You make a difference.

So thank you, as I'm grateful for all those seemingly insignificant moments that have made up an immeasurable amount of unseen influences that, in some cases, have and will span my entire lifetime. Happy Thanksgiving. All my best.

Wednesday, November 25

Understanding Economics: Recessions Are Optional

On the day before Thanksgiving, the National Association for Business Economists predicted real growth in gross domestic product for 2010 would be 2.9 percent, up from its October forecast. The forecast is cautiously optimistic, even if the association anticipates the jobless rate might hold at around 10 percent through the second quarter of 2010.

While the estimates seem promising, and mirror other economic data, public sentiment remains stalled. Even among the readers of SmartBrief for CFOs, 42 percent of those surveyed predict the U.S. economy will not begin adding jobs until 2011 or later and almost seven percent wouldn't even hazard a guess.

So who is right? Economists? Employers? The general public?

While it might matter, its significance is about as important as knowing that the sun requires 226 million years to complete one galactic orbit or that our galaxy also moves up and down on a 62-million-year cycle, with biodiversity increasing and decreasing in relation to where we might be. Abundant biodiversity as well as planetary temperatures have historic relevance to our planet and how entire civilizations rise and decline. The people who measure this stuff are astronomers.

How outlook and communication play a critical role in experience.

My grandfather once told me a fable about a gas station attendant and two road-weary travelers looking for a new town to open a new business. While they arrived at different times, both asked the same question. Do you think this town would be a great place to start a business and settle down?

"I dunno," said the gas station attendant. "What was the last town you lived in like?"

The first man frowned: "It wasn't very good for business. The people were lazy, and genuinely unfriendly. Unemployment was high, people wanted to be paid too much, and the housing market had bottomed out. I can't say anything good about it."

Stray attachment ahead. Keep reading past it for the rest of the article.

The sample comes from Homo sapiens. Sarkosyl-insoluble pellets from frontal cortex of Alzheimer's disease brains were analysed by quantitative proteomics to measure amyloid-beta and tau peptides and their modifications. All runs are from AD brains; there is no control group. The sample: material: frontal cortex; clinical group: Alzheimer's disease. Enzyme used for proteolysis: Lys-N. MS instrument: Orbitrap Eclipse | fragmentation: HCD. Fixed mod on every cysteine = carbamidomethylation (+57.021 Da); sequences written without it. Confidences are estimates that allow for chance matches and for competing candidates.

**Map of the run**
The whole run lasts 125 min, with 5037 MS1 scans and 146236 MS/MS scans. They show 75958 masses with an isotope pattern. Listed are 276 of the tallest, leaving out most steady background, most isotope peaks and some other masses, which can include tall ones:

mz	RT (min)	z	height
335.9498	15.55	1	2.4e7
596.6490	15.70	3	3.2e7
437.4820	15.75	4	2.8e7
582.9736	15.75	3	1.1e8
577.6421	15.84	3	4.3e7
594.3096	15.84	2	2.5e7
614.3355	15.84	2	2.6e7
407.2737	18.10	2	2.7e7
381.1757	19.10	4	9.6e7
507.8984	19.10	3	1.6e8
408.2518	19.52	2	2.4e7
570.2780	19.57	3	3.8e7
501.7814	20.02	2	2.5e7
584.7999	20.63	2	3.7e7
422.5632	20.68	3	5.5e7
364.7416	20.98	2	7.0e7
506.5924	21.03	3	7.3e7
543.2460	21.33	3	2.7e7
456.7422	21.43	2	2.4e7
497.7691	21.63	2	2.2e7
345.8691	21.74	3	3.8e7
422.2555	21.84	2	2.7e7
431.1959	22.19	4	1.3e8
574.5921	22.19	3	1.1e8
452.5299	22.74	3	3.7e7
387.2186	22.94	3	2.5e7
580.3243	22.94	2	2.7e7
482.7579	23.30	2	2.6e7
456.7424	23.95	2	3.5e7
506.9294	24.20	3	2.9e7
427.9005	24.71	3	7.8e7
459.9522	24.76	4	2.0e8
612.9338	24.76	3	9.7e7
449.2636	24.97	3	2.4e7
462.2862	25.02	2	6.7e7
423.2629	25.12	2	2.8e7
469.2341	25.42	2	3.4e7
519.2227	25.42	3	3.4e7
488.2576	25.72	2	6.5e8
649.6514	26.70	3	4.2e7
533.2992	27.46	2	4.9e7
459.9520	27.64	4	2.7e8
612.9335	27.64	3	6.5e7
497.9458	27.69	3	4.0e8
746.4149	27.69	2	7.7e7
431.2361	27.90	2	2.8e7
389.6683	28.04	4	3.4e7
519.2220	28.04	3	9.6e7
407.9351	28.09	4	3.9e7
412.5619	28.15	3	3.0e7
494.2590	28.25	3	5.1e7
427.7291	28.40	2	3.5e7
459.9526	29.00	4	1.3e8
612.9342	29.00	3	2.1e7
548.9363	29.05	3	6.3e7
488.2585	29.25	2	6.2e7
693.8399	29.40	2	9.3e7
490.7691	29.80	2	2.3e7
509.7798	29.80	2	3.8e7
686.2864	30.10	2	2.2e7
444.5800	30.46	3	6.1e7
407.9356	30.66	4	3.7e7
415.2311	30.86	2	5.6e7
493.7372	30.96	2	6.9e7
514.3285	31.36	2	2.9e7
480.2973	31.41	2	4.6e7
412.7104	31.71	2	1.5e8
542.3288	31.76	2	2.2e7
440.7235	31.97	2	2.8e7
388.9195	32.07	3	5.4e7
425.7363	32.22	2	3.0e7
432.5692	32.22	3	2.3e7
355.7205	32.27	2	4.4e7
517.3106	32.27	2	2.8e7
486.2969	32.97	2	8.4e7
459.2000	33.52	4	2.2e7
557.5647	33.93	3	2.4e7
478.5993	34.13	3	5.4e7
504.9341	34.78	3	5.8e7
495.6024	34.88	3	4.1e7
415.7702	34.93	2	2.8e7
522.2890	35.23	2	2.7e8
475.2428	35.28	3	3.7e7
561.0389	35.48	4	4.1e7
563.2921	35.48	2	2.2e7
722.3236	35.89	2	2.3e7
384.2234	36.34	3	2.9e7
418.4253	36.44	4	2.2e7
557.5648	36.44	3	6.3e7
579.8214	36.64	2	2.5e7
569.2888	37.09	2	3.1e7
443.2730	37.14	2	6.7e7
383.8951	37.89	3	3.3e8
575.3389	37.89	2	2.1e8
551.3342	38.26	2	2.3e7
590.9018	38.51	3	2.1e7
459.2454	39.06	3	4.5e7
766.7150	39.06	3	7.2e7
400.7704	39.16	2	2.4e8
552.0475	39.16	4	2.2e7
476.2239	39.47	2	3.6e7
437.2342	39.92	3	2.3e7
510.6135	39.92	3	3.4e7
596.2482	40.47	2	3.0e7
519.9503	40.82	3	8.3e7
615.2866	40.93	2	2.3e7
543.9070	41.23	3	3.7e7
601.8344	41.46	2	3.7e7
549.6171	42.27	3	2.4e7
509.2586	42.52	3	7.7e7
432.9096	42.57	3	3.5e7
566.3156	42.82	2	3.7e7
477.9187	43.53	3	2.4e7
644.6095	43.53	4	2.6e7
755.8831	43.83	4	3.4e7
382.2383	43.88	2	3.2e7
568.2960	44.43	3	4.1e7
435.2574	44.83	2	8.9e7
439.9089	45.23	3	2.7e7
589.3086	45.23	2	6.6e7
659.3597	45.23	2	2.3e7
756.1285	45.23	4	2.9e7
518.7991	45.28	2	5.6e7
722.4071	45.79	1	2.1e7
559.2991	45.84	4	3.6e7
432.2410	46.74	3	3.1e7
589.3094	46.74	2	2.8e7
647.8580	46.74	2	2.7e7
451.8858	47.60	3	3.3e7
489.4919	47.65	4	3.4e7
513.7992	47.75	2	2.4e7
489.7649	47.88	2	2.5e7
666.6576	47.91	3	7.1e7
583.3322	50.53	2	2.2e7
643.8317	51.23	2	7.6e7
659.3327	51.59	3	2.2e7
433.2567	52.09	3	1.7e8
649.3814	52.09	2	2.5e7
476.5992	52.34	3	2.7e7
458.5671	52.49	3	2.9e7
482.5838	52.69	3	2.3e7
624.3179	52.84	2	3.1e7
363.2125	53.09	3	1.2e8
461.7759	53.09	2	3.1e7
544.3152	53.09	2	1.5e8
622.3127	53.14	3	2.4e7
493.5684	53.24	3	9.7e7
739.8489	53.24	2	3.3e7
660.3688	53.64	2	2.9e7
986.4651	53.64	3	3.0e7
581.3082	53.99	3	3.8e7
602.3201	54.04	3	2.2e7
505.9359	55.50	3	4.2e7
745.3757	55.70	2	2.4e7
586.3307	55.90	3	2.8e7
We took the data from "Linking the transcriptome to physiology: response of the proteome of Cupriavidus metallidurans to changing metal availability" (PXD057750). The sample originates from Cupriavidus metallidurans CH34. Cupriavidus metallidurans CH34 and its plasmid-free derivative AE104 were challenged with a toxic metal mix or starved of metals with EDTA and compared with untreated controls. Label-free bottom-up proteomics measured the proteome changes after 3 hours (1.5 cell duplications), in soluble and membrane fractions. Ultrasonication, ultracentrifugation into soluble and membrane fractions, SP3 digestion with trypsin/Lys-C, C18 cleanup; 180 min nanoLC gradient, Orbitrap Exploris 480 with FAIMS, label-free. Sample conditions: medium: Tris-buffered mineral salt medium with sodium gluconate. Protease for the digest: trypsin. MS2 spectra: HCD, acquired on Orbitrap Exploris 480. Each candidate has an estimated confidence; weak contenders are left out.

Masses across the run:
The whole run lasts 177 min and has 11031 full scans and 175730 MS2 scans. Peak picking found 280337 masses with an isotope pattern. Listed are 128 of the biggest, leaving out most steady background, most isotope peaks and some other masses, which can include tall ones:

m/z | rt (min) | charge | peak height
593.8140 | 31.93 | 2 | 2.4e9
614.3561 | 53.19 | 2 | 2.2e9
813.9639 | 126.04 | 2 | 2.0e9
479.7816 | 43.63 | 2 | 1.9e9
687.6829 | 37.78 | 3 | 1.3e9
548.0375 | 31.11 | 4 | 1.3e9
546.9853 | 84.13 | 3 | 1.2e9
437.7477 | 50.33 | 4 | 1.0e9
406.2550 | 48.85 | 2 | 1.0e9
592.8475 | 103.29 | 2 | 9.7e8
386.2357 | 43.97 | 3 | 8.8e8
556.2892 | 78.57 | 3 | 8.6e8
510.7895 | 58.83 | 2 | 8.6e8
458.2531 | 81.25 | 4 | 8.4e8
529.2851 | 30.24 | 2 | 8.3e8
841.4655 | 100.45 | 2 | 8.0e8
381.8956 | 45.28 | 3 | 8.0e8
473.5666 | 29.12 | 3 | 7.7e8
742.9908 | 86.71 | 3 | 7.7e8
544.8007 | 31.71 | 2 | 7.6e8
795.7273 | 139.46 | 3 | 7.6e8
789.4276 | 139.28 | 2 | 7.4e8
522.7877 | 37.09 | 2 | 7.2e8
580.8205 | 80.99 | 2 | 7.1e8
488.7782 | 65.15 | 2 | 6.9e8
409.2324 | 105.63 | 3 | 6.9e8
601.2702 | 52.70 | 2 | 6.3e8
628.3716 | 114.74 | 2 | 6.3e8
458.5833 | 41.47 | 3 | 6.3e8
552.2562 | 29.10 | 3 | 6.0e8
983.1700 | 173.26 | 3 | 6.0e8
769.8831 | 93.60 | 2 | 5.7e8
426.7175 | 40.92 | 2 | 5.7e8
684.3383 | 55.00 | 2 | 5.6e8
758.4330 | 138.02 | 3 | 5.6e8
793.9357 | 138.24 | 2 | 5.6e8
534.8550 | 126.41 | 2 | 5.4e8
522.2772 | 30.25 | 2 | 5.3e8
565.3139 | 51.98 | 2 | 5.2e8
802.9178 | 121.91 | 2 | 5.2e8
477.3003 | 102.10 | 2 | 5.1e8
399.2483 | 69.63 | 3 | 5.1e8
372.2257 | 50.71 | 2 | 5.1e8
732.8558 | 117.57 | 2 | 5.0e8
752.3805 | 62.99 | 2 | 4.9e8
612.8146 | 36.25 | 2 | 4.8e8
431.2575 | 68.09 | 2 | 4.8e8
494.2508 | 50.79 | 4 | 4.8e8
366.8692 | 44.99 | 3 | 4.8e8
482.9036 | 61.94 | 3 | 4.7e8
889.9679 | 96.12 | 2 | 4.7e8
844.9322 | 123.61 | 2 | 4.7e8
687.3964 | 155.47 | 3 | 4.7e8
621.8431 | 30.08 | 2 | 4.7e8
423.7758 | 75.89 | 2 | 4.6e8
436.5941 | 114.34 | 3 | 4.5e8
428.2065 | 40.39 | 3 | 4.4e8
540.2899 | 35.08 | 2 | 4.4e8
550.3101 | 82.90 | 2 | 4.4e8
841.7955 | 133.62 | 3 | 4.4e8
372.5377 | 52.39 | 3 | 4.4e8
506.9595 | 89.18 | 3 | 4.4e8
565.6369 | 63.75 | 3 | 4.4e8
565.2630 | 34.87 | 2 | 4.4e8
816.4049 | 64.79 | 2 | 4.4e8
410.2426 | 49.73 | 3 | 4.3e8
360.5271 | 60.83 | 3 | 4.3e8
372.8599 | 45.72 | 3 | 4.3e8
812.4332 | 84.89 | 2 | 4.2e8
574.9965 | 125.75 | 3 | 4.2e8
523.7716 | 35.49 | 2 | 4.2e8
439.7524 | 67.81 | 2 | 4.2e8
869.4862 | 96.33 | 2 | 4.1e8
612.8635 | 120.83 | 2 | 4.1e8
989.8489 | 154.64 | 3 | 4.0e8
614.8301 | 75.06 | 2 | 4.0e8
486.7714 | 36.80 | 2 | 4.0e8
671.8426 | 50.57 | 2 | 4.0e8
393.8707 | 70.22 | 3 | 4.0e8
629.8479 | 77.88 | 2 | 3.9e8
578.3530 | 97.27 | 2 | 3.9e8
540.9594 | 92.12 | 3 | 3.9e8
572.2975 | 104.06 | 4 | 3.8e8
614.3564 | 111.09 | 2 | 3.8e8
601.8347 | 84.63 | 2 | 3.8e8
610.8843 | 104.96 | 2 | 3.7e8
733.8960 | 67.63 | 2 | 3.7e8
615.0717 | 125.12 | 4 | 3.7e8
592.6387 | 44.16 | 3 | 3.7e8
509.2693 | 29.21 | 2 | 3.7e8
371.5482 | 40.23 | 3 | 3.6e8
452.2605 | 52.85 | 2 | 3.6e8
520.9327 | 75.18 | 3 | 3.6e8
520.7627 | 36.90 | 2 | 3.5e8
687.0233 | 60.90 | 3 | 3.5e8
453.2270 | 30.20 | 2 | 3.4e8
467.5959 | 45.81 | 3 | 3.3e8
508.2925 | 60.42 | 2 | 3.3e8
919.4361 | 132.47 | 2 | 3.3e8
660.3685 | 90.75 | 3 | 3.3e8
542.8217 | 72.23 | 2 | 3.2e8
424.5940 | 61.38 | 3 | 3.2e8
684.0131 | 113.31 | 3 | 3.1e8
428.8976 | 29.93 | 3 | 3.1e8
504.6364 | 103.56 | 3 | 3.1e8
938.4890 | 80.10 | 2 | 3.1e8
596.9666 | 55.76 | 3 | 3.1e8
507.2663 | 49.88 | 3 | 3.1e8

"Oh," said the gas station attendant before leaning over to whisper. "You wouldn't like it here then. This town, it's exactly like that. You'd be much better off continuing on and finding a better place than this miserable place."

"Wow," said the man, smiling. "You sure saved me a big waste of time. Thank you."

When asked the same question, the second man smiled: "The people were optimistic, and genuinely friendly. Even in a tight economy, people were willing to work hard, appreciated our efforts in the community, and were generally optimistic about the future. If it wasn't for our expansion, we would have stayed there for years to come."

"Oh," said the gas station attendant. "You'll love it here. This town, it's exactly like that. You can continue on and look if you like, but mister, I think you just found yourself a new home."

"Wow," said the man, smiling. "You sure saved me a big waste of time. Thank you."

When people ask me about what I think about the economy and our outlook, I have two different answers because they are two different questions.

The big picture is pretty obvious, I tell them. As long as employers are waiting for consumers to spend more, and consumers are waiting for better employment, the best anyone can hope for is slow growth through the first two quarters for 2010. And for the most part, that is in line with most economic forecasts.

Our outlook, of course, is different. Since the recessionary pressures took hold, I have always said participation is optional. It is optional because we can either fret along with those best described as the 42 percent who now predict the U.S. economy will not begin adding jobs until 2011. Or, we could invest in finding the 17 percent who predict the U.S. economy will begin adding jobs in the first half of 2010. I'm interviewing my first hire for 2010 next week.

The same can be said for individuals. As much as I think Pat Olsen's post on How to Survive in an Unhappy Workplace might help some people, his third point is the most important of all. With the exception of abusive leadership, workplaces and cities and economies and galactic positions don't make you unhappy. Only you can do that.

It might be the day before Thanksgiving, but it's never too early to be grateful. Until tomorrow then.

Blog Archive

by Richard R Becker Copyright and Trademark, Copywrite, Ink. © 2021; Theme designed by Bie Blogger Template